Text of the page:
Up to 40 MPs are understood to be considering their futures in the party if Ms Long-Bailey is named as the next leader, which could see some sit as independents or some leave politics.
Ms Long-Bailey, the shadow business secretary, is one of the favourites to win the leadership contest, with her shadow cabinet colleague Sir Keir Starmer emerging as her main rival.
A close ally of Mr Corbyn, Ms Long-Bailey is regarded as the left-wing successor to the Labour leader, although she has repeatedly rejected claims that she is merely a "continuity" candidate.
She alarmed some moderates in the party with her support for open selections - a process which makes it easier for local branches to deselect their MP.
The Salford and Eccles MP also sparked concern when she gave Mr Corbyn a 10/10 rating for his performance as leader - despite the party's election drubbing and the long-running row over handling of antisemitism complaints.
One MP told The Independent: "Some of us have been talking about walking out for some time. Between 30 or 40 MPs.
"I would sit as an independent."
Concerned MPs are understood to be discussing their options in WhatsApp groups rather than meeting formally as a bloc.
Bermondsey and Old Southwark MP Neil Coyle, who put the number “closer to a dozen”, told HuffPost UK: “Continuity Corbyn is a death knell for Labour.
“Division, factionalism and introspection will continue. Favouritism and bullying will continue. Antisemitism will continue. Failure in elections will continue.
“More MPs and others will leave. The frontbench will continue to fail to reflect members. It’s a recipe for disaster.”
A spokesperson for Ms Long-Bailey said: "If any candidates are truly serious about uniting or ending factionalism, their campaigns should all want to condemn this sort of nonsense.
"Whoever wins the leadership contest will have a mandate and all members especially MPs should unite behind them to campaign for a Labour government."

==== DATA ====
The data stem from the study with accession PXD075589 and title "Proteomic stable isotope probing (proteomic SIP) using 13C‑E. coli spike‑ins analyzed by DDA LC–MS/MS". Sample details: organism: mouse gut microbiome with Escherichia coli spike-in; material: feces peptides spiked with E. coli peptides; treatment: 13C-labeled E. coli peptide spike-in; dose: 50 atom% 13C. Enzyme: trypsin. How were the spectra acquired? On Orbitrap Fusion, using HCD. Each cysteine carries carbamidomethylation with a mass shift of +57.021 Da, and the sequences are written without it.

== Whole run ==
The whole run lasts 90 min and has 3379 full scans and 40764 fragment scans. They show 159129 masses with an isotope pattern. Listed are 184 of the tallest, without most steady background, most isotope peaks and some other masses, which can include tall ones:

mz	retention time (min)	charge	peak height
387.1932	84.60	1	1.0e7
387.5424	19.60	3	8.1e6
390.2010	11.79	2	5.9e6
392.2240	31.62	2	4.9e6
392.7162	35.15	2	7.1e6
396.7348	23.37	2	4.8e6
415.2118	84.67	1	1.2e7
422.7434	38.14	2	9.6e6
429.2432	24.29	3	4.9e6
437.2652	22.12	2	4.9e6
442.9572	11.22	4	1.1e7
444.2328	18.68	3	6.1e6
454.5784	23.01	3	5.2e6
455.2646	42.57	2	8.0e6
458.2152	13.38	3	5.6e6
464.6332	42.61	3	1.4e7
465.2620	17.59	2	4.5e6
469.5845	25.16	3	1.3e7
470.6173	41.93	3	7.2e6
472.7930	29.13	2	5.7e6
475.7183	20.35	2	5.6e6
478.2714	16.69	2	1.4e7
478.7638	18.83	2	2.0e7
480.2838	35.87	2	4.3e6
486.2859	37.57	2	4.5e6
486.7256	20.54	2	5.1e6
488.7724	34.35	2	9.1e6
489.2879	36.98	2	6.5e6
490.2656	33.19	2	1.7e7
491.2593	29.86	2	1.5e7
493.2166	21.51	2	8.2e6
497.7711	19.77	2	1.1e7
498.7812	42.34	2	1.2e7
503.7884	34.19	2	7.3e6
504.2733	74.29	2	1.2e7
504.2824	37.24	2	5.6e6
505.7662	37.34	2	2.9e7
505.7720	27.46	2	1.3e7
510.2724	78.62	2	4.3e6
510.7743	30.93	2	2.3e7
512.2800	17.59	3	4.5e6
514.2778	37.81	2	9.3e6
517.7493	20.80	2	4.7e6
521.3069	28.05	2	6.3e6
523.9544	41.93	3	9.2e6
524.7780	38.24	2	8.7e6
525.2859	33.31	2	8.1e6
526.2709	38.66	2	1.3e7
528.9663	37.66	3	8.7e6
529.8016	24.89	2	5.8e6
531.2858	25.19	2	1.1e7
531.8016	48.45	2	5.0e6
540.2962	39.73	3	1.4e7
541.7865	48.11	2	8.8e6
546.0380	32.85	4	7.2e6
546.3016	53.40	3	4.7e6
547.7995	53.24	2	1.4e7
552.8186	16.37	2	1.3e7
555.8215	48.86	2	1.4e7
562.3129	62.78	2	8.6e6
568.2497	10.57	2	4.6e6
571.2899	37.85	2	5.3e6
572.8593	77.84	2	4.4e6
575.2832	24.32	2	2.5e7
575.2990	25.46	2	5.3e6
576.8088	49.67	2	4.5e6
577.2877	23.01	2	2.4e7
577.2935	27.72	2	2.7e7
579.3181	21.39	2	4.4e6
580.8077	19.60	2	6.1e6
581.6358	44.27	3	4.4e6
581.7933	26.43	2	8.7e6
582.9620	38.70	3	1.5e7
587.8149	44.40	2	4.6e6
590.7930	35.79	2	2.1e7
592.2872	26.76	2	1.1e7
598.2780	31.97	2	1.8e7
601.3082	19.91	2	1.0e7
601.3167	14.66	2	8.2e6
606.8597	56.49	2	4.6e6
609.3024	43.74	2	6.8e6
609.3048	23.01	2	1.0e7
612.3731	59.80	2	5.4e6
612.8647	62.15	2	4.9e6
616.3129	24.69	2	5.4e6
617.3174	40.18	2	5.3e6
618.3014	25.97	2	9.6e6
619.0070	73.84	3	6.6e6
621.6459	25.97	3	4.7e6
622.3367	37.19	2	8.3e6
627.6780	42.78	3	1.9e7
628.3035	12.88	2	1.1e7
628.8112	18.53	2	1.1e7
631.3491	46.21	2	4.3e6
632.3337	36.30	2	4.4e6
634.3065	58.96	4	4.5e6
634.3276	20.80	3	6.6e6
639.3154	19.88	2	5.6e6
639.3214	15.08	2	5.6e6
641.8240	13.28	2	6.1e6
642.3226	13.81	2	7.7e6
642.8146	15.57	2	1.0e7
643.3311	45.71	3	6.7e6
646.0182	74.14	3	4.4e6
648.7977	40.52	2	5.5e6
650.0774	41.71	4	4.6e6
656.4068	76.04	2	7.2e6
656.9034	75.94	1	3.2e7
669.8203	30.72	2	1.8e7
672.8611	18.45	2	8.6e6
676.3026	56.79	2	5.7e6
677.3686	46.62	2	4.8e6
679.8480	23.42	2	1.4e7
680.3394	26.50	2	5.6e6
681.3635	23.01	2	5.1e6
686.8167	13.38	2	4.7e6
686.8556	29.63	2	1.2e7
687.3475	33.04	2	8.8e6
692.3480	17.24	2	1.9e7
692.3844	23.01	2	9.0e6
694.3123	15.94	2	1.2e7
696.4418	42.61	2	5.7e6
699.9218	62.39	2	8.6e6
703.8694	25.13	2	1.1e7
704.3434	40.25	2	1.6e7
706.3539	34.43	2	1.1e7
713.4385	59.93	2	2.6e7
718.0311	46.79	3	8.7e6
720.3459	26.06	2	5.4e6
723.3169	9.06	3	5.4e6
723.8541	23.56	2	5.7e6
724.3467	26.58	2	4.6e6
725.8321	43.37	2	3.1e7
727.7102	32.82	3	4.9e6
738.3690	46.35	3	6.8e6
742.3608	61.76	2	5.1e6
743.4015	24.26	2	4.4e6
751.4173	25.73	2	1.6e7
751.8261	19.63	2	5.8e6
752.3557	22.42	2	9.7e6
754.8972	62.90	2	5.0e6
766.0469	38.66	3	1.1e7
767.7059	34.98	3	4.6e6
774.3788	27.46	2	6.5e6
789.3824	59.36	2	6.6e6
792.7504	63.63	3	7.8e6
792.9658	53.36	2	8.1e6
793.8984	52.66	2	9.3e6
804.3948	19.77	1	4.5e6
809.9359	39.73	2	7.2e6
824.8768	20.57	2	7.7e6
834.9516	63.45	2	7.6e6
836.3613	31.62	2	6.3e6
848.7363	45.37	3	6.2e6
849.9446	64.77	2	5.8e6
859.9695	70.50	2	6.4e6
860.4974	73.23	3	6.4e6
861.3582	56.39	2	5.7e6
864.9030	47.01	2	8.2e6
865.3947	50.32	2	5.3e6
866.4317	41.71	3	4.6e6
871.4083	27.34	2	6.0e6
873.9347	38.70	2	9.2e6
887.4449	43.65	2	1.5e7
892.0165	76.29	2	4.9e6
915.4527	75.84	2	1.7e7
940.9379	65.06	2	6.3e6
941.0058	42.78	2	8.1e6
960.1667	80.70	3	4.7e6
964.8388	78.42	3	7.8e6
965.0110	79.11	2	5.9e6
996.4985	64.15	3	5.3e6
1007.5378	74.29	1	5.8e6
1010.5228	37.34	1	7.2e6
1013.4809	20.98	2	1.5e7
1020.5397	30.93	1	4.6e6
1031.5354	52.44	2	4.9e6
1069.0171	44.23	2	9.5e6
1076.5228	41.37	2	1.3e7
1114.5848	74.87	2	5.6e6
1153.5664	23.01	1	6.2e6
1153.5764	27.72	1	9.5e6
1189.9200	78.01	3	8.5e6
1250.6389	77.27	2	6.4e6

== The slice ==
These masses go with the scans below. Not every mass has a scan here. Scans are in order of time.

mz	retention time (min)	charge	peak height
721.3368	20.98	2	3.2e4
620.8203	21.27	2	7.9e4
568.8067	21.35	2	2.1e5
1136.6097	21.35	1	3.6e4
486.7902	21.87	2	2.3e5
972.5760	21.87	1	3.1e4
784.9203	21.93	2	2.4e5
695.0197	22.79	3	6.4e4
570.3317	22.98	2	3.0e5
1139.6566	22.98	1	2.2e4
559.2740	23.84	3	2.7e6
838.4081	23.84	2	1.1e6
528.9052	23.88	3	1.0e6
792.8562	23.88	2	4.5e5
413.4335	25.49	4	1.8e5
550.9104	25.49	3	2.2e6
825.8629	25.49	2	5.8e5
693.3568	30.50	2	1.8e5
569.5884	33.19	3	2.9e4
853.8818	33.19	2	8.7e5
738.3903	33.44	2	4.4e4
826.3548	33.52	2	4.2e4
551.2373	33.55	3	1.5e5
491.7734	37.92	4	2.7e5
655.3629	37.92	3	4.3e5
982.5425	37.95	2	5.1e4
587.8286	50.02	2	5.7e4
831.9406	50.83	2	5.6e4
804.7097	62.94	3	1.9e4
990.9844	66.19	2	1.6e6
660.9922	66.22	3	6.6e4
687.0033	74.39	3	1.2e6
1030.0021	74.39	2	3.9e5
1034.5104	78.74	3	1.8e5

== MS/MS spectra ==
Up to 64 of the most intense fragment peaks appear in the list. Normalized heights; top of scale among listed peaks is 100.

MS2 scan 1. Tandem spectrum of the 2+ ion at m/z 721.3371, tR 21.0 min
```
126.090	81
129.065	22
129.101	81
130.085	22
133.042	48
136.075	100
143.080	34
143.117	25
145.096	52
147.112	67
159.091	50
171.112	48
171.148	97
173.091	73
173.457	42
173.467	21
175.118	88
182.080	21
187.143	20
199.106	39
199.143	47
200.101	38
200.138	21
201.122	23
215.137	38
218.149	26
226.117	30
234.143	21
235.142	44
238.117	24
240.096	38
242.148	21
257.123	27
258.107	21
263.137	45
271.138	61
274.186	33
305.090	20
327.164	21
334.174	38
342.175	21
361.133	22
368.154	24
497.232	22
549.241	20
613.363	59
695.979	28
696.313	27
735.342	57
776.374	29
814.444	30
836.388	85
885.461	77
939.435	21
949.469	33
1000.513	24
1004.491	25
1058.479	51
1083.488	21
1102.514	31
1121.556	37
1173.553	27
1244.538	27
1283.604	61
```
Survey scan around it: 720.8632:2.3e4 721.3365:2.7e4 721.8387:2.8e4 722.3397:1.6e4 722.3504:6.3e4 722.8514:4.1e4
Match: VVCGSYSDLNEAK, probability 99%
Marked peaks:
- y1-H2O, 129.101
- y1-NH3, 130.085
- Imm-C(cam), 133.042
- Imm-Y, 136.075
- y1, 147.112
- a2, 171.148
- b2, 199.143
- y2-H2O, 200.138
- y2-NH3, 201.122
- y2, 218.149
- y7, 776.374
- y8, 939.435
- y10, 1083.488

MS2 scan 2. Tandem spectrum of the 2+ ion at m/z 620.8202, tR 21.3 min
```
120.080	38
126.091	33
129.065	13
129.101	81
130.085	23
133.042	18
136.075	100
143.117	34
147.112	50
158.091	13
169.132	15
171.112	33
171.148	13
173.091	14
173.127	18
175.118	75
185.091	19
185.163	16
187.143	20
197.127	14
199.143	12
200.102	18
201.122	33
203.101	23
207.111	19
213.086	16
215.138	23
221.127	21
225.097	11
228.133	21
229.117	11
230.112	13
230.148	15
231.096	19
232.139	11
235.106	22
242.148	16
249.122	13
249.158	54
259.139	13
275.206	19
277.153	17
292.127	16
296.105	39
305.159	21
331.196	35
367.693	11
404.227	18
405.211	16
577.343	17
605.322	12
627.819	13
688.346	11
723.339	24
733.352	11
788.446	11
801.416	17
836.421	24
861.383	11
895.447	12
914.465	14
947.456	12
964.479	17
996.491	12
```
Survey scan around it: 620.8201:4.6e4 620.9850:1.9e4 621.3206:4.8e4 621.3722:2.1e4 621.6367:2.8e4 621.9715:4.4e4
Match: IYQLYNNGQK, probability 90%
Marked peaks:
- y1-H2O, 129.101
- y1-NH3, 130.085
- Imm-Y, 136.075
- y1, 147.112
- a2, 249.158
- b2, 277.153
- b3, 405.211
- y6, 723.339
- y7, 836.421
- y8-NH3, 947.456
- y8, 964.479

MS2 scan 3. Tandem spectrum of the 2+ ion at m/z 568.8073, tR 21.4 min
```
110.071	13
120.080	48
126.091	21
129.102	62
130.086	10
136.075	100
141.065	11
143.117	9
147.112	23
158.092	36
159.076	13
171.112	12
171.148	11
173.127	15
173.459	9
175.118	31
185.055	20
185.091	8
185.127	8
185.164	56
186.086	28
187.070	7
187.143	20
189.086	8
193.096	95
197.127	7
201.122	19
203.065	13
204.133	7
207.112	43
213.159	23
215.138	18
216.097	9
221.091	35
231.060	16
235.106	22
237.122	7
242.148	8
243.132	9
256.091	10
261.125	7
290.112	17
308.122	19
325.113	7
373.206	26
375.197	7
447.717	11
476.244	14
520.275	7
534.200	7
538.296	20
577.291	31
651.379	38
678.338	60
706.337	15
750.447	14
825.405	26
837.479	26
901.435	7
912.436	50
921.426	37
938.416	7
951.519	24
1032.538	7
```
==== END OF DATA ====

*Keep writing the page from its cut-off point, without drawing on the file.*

It comes as the Labour leadership contest descended into acrimony after Sir Keir's team was accused of hacking into the party's membership databases.
Two members of the shadow Brexit secretary’s team are understood to have been reported to the Information Commissioner's Office by Labour bosses over the row.
Sir Keir's campaign said it is "scurrilous" to suggest they breached data rules, with his vice-chairman David Lammy saying "categorically that this did not happen".
He told the BBC Radio 4's Today programme: "There was no attempt by the campaign to do this - it's scurrilous to suggest so and I'm quite sure that the Information Commissioner will find the allegations completely untrue."
The Labour MP warned against a "scramble to the bottom" but stopped short of blaming a rival campaign for the row.
A spokesperson for Ms Long-Bailey’s campaign: "The investigation into Keir Starmer’s campaign over an alleged data breach should not be allowed to distract from a moment of significant importance in determining the future direction of our party.
"As Rebecca’s campaign has said previously, the accessibility of members’ data stemmed from a failure to close Dialogue at the end of the general election campaign."
The move came after general secretary Jennie Formby launched an investigation into claims Ms Long-Bailey’s campaign had shared links to a Labour phone-banking system with volunteers, potentially allowing them to contact more than half a million party members.
Her team insist they have done nothing wrong and it is understood that party officials have so far found no evidence to substantiate allegations against them. Suspicions of breaches by the Starmer team are thought to have emerged in the course of this investigation.
The new Labour leader and deputy leader will be announced on 4 April after a vote by party members.
Wigan MP Lisa Nandy has made it onto the ballot paper but Emily Thornberry, the shadow foreign secretary, is struggling to secure enough support to get through to the final round.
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